Concrete has some naturally occurring air in it as a percentage of its total volume. This air, called entrapped air occurs naturally in the production of concrete. It is composed of random air “bubbles” and is usually between 1-3% of the concretes volume.
We need to introduce additional air into the concrete and ensure that this air “bubbles” line up in capillaries that allow a path for the water to escape as it freezes. This air is introduced through the addition of a chemical called an air entraining admixture and is called entrained air. When using an air entraining admixture for protection in freeze thaw conditions we shoot for a air volume of 4-7 percent.
Size of Aggregates.
Concrete in its simplest form is composed of sand, rock, cement and water. Slabs footings and walls typically use 3/4 rock. Grout to fill the cells in concrete block some topping mixes and concrete going into Insulated Concrete Forms (ICFs) usually use 3/8 rock.
We will be happy to discuss with you what you will need for your application.
Can We Supply Colored Concrete?
We can add a color to the concrete when we make it for you. This is called an integral color. There are many colors to choose from mostly “earthy” tones, some tans, browns, reds etc. We have color charts and samples at our office and we recommend coming in an seeing us to pick out a color.
When choosing an integral color it is important to understand that concrete colors unlike paint colors will not be exactly like the sample.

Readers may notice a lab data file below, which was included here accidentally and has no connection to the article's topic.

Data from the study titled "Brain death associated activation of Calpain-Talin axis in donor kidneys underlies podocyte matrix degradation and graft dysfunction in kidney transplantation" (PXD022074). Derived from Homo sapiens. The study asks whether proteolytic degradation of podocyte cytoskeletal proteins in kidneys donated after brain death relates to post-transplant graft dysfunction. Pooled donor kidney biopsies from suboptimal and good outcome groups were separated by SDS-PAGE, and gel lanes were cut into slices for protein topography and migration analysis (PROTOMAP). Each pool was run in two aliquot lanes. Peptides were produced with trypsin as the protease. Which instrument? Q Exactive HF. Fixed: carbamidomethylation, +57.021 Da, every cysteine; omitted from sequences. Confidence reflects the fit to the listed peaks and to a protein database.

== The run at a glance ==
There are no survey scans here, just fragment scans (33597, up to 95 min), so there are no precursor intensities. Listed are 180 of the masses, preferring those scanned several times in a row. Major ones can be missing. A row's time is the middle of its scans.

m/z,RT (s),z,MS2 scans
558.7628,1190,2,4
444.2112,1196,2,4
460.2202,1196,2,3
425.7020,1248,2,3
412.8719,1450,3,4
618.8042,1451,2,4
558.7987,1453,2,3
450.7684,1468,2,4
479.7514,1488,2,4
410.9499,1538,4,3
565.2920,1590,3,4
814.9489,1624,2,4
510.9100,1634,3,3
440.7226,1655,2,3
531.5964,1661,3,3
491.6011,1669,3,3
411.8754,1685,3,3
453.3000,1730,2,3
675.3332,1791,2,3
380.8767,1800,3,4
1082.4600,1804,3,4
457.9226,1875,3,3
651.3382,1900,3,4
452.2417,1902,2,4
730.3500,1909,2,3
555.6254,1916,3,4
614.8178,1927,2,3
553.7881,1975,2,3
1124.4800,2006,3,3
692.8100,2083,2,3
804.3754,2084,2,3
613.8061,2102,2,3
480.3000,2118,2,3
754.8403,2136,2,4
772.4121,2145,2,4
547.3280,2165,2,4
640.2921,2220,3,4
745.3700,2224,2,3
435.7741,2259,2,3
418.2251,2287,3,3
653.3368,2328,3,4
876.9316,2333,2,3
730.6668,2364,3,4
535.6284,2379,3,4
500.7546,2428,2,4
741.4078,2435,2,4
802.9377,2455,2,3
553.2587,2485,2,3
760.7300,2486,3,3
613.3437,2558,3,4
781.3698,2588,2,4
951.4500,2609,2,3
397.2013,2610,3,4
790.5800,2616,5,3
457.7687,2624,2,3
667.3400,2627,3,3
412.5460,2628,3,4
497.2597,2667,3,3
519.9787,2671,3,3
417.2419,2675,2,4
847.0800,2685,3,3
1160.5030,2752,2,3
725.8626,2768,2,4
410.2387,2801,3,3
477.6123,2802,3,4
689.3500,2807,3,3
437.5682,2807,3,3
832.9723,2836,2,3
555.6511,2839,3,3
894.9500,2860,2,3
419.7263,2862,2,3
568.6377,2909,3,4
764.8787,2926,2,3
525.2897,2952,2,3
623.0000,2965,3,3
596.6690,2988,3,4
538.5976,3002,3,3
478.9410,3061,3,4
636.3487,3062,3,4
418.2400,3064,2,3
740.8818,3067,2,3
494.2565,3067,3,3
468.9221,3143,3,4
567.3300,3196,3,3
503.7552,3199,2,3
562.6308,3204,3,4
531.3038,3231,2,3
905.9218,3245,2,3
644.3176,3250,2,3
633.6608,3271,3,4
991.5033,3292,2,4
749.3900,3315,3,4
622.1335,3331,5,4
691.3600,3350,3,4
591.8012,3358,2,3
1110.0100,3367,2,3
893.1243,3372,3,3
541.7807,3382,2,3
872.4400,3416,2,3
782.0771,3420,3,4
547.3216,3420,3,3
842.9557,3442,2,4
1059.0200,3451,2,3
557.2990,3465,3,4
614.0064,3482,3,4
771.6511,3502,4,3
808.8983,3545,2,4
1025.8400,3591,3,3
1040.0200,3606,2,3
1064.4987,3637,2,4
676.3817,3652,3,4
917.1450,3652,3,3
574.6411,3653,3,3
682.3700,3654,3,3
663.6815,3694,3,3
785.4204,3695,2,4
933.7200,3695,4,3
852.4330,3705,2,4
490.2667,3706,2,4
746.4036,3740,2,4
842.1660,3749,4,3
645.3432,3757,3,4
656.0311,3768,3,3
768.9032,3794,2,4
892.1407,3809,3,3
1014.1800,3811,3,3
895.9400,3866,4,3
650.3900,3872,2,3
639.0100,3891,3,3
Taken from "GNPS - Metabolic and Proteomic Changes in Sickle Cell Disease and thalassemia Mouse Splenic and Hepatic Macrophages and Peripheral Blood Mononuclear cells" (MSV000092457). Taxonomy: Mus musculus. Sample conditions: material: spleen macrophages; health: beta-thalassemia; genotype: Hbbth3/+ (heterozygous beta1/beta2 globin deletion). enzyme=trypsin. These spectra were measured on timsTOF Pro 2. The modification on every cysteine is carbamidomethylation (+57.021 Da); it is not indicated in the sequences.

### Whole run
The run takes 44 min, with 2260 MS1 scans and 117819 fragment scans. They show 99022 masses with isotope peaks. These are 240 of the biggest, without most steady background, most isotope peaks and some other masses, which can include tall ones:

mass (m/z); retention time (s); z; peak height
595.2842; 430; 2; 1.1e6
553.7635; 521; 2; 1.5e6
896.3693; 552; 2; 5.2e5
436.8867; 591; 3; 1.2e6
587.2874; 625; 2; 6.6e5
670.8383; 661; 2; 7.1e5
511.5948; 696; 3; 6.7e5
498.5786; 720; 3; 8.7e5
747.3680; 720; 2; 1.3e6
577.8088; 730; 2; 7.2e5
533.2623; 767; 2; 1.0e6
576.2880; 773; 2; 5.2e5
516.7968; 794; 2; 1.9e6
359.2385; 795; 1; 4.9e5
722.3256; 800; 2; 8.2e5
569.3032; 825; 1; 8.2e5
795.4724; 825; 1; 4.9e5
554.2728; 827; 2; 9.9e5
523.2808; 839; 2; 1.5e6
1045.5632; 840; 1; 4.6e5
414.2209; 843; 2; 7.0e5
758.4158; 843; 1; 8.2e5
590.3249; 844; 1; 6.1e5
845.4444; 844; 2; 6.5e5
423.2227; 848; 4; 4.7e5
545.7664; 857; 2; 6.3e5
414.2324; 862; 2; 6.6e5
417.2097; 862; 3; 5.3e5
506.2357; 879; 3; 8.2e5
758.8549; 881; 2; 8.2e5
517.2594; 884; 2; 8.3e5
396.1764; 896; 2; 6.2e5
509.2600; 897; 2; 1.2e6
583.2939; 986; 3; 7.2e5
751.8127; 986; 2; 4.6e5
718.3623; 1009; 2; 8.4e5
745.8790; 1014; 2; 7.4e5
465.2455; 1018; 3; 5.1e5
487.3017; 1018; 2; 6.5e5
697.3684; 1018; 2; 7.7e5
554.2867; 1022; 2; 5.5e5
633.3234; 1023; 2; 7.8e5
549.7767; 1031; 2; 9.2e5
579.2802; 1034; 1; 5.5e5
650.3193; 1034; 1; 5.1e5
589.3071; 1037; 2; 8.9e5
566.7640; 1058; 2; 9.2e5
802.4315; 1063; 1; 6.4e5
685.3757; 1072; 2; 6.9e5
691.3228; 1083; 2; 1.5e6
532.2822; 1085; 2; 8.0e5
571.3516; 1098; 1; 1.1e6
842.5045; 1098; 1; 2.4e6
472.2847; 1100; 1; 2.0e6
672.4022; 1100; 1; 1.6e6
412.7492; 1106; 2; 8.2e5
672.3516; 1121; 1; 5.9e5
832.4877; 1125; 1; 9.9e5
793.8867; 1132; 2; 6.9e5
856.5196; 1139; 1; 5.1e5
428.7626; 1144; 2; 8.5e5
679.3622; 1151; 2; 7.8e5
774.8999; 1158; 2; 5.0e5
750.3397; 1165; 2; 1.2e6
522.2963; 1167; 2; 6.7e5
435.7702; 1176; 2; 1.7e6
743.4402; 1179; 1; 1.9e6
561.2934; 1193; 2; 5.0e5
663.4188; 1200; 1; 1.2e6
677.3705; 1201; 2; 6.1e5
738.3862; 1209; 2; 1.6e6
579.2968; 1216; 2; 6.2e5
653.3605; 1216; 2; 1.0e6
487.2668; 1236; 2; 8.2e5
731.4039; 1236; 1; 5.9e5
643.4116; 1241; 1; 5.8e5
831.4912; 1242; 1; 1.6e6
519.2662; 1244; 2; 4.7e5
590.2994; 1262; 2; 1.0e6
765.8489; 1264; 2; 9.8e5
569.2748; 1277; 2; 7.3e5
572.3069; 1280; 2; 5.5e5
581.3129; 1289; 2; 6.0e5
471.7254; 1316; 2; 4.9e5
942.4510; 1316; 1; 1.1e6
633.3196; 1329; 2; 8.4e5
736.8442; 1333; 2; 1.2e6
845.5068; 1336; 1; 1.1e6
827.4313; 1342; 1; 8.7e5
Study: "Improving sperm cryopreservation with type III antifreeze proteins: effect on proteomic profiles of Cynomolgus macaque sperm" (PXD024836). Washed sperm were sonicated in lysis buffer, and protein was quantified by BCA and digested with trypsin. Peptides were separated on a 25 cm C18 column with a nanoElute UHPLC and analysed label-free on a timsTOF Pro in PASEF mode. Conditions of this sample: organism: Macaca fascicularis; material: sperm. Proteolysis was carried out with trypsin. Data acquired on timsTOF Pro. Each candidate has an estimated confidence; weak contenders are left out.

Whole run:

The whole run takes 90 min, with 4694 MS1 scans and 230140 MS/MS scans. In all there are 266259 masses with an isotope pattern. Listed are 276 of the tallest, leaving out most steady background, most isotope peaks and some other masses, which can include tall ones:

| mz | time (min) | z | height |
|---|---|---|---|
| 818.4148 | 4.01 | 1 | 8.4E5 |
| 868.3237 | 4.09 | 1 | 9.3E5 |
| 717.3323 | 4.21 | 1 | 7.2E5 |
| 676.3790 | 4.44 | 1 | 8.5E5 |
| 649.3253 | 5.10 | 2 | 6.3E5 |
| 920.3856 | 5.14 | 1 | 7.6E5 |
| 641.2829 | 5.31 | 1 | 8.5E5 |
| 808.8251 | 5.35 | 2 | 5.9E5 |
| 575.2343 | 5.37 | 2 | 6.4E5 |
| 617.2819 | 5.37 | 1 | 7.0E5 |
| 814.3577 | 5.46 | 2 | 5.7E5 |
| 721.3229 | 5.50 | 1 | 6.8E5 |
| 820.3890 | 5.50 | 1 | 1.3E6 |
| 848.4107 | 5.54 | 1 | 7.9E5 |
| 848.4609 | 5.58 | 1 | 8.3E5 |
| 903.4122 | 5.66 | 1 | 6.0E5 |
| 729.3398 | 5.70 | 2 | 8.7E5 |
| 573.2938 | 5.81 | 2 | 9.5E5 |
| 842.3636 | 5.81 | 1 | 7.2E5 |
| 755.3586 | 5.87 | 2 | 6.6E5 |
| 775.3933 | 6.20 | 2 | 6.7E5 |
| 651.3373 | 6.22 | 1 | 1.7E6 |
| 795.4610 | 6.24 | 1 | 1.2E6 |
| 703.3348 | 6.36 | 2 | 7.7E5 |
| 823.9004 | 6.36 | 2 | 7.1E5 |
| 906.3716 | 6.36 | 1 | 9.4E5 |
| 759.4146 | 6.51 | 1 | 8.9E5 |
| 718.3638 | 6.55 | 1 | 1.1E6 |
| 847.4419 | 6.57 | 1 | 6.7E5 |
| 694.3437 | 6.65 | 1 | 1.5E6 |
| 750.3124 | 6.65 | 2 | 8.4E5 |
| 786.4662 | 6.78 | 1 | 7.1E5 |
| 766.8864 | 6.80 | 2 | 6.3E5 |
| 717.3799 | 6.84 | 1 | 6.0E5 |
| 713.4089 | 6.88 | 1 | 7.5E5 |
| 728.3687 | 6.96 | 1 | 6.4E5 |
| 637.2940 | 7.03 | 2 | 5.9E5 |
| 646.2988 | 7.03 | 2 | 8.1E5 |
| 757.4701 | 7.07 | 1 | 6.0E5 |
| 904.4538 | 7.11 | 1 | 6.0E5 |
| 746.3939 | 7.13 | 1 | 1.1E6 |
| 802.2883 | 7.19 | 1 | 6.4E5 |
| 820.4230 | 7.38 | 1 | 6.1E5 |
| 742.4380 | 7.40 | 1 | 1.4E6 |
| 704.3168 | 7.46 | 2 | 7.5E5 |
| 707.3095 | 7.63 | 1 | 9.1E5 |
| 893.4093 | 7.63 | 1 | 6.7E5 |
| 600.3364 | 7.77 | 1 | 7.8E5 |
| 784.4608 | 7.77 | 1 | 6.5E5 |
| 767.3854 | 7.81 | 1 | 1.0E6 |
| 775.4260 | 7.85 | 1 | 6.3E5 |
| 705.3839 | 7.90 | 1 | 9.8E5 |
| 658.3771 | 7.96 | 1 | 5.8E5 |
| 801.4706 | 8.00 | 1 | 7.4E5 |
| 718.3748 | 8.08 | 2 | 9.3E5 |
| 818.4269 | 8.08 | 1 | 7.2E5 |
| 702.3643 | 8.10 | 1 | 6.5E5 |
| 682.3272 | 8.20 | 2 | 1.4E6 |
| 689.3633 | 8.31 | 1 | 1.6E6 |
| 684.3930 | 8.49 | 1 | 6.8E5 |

In paint colors, the manufacturer of the paint controls every ingredient of the process in every location. Because of this they can supply formulas that will make the paint very closely match the sample colors.
In concrete we are adding a dye to the concrete that is made from materials that vary from plant to plant. There are many things that will make every concrete companies color a bit different. These are things that the dye manufacturer cannot know when they make up there samples.
The color of our rocks and sand and the color of our cement powder will be different than another companies in another area depending on were their aggregates and cement come from. This can even change over time as new rock is mined or new shipments of cement are brought into the plant.
So when picking out a concrete color pay close attention to the “shade” of the color and the strength of the color. This can help you make sure that the red you pick out is not to orange or not to pink for instance.
Can Concrete Freeze?
The answer to that is yes, of course it can, but it should not until it is cured. Once it is cured freezing temperatures should not hurt it.
New concrete should be kept from freezing long enough to allow it to gain enough strength for the cement bonds to be stronger than the expansive force of the water freezing. If new concrete is allowed to freeze before this point, it will never recover and will eventually fail.
How long should it be protected from freezing?
Tests show that once concrete reaches a compressive strength of about 500 psi, it will have the ability to withstand the expansive forces of the freezing water. The amount of time that it takes for this to occur depend on a number of factors including but not limited to; the temperature outside, the temperature of the ground, the temperature of the concrete, the mix design of the concrete including any chemicals added and how “wet” it was poured.
We will help guide you through this process if you are planning to pour concrete when freezing temperatures are expected. We pour concrete all winter long but special precautions need to be taken.
- Never pour on frozen ground.
- Always cover and heat your concrete if it is going to freeze within a few days of placing it.
- Pour your concrete as “stiff” as possible to minimize the amount of water in it.
- Use the appropriate concrete mix design to help it gain strength as quickly as practical and possible.